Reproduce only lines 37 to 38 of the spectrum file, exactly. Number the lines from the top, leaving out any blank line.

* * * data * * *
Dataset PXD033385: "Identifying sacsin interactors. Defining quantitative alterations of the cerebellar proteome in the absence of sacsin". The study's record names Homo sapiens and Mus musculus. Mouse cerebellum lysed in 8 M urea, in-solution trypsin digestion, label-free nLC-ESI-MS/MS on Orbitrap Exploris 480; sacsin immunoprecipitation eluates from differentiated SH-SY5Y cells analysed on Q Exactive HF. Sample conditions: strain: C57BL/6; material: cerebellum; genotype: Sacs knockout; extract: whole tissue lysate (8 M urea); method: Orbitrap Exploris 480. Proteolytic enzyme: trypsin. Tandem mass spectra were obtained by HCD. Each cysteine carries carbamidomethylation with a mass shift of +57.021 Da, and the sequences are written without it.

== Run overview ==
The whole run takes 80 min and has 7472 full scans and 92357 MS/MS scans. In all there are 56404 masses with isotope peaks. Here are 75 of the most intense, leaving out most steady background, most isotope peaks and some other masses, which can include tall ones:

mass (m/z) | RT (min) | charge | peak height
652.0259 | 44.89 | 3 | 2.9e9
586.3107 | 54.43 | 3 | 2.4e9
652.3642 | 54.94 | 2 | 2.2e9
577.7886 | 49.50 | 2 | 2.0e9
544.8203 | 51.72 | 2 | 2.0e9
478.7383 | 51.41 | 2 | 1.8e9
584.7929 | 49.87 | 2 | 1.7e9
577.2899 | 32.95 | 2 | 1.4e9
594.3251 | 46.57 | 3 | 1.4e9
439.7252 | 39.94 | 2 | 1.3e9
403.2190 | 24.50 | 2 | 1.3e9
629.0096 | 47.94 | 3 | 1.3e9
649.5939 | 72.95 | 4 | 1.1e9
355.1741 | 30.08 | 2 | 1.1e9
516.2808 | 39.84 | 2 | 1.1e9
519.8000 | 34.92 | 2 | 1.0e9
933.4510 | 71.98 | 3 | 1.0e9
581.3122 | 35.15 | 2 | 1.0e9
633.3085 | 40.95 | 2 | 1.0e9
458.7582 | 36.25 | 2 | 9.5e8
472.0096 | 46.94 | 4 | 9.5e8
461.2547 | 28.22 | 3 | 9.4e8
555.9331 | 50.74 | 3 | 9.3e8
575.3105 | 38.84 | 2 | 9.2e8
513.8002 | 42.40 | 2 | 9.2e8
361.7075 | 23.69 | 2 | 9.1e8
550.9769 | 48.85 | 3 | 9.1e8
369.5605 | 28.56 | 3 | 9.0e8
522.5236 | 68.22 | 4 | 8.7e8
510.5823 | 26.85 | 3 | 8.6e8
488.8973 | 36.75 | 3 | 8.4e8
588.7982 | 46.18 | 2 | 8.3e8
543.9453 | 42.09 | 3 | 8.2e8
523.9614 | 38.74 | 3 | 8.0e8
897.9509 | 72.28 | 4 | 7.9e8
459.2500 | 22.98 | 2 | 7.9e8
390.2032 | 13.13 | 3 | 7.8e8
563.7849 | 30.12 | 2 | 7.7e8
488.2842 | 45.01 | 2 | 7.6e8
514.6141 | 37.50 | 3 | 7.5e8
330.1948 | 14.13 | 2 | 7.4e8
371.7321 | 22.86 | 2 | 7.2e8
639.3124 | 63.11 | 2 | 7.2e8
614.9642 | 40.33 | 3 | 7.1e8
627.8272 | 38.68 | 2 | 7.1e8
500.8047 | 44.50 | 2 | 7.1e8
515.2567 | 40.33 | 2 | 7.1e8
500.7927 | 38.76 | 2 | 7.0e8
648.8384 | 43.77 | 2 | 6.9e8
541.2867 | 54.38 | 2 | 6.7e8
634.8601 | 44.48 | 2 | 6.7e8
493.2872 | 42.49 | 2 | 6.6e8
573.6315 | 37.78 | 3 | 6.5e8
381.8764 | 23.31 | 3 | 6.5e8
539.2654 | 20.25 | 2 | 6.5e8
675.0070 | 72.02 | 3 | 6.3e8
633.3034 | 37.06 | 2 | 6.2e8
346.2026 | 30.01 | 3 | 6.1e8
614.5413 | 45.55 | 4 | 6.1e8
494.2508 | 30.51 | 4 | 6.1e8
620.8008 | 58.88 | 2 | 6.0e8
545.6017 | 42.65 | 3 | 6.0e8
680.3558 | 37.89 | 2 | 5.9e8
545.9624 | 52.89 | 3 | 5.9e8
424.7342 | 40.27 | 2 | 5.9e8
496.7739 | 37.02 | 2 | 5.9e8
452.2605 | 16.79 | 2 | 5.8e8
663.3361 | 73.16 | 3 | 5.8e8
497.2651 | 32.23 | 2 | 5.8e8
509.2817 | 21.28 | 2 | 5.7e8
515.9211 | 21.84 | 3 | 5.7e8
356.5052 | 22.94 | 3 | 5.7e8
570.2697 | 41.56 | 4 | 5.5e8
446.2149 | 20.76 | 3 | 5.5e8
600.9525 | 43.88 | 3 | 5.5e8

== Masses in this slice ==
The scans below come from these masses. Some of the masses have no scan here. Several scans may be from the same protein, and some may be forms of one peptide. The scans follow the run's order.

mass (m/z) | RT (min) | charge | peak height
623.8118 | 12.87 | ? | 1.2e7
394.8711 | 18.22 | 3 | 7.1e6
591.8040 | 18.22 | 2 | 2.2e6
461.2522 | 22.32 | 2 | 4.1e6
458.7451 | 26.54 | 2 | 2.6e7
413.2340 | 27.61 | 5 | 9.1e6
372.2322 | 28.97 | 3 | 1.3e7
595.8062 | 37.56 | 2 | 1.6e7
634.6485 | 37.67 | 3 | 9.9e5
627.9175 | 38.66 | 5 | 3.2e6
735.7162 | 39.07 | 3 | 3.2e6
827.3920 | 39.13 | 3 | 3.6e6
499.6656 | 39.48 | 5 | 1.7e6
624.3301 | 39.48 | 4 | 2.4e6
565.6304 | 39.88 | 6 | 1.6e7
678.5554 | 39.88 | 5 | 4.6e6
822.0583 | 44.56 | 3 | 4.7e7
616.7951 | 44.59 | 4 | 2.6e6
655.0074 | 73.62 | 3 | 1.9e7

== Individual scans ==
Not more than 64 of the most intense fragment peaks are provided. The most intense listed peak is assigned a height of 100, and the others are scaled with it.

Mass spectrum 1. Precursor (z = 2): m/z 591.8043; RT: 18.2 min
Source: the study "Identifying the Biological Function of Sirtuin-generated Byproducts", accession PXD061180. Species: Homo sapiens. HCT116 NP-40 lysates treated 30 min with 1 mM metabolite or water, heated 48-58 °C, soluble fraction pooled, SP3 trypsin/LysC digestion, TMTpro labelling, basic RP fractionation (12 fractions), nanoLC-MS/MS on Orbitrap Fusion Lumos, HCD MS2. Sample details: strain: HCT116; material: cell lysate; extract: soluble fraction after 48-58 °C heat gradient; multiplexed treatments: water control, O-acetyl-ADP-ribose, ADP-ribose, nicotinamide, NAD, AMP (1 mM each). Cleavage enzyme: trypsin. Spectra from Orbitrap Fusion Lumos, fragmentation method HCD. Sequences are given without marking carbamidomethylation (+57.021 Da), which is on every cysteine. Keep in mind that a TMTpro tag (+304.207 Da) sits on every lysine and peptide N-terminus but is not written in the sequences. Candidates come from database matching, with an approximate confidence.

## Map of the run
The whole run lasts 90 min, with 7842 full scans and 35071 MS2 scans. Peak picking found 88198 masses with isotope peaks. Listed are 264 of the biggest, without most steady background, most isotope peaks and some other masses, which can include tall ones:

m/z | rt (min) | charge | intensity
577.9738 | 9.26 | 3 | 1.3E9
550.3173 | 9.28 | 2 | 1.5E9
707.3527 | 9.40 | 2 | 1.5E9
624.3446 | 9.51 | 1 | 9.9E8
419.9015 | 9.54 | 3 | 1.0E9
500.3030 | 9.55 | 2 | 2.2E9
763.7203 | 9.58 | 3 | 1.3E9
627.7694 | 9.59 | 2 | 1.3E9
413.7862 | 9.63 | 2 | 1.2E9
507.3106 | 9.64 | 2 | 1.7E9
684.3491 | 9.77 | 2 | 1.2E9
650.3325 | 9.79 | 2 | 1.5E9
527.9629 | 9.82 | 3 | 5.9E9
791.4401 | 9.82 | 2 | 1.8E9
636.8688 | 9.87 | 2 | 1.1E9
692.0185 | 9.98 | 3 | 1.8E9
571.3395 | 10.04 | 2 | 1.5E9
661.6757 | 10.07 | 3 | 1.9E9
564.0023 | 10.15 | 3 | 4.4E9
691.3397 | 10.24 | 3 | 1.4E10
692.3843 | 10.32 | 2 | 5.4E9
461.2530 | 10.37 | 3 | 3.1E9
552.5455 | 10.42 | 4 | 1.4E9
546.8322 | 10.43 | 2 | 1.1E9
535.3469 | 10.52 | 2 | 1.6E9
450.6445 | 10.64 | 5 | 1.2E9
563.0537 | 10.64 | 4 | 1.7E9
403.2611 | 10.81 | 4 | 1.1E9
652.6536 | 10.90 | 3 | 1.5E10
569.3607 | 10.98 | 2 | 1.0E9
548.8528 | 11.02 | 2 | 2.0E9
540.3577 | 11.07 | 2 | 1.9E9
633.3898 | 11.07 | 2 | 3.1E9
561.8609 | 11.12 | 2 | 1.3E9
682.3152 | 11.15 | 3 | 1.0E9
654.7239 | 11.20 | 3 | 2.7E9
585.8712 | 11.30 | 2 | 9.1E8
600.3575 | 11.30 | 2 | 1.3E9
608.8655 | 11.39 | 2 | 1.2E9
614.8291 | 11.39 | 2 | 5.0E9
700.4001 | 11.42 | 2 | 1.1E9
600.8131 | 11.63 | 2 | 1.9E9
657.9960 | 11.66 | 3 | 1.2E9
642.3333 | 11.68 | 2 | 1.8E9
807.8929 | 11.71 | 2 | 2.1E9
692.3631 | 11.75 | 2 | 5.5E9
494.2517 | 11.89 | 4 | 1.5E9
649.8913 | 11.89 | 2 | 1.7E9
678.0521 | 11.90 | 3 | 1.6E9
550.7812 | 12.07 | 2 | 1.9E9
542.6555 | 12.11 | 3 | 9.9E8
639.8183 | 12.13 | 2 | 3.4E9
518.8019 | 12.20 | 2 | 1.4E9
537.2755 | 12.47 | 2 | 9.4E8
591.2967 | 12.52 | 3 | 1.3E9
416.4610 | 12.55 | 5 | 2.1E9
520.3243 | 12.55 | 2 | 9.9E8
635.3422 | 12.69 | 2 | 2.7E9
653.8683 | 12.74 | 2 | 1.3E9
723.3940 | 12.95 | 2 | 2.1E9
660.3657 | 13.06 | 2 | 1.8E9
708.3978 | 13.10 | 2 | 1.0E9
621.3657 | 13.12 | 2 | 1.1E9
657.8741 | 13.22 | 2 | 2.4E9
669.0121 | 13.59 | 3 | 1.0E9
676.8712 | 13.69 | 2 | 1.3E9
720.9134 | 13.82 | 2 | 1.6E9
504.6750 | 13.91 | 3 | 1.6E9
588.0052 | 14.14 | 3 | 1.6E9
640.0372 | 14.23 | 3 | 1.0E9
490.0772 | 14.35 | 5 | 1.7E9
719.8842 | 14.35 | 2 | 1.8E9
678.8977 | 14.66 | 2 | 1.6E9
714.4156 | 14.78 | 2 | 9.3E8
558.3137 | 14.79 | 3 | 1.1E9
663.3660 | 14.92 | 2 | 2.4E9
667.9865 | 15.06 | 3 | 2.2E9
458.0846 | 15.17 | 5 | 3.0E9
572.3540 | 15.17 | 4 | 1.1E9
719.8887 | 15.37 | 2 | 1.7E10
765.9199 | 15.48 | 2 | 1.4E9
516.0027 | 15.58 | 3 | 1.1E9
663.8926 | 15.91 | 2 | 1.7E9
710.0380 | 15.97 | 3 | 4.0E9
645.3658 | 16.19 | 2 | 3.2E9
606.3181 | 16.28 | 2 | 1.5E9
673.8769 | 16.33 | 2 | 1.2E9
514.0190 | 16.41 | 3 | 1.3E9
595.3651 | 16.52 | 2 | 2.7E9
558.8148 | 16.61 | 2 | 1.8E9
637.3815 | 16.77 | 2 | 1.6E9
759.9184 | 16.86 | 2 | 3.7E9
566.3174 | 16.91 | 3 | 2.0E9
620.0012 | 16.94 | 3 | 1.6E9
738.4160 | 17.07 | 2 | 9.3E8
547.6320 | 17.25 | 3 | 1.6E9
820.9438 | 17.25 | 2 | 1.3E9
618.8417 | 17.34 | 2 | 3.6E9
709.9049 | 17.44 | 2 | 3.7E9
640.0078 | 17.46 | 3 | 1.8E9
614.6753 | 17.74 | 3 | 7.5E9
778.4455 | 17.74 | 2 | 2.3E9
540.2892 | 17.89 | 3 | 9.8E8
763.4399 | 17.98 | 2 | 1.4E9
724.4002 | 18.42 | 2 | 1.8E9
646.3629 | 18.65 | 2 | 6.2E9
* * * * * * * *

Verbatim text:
543.9453 | 42.09 | 3 | 8.2e8
523.9614 | 38.74 | 3 | 8.0e8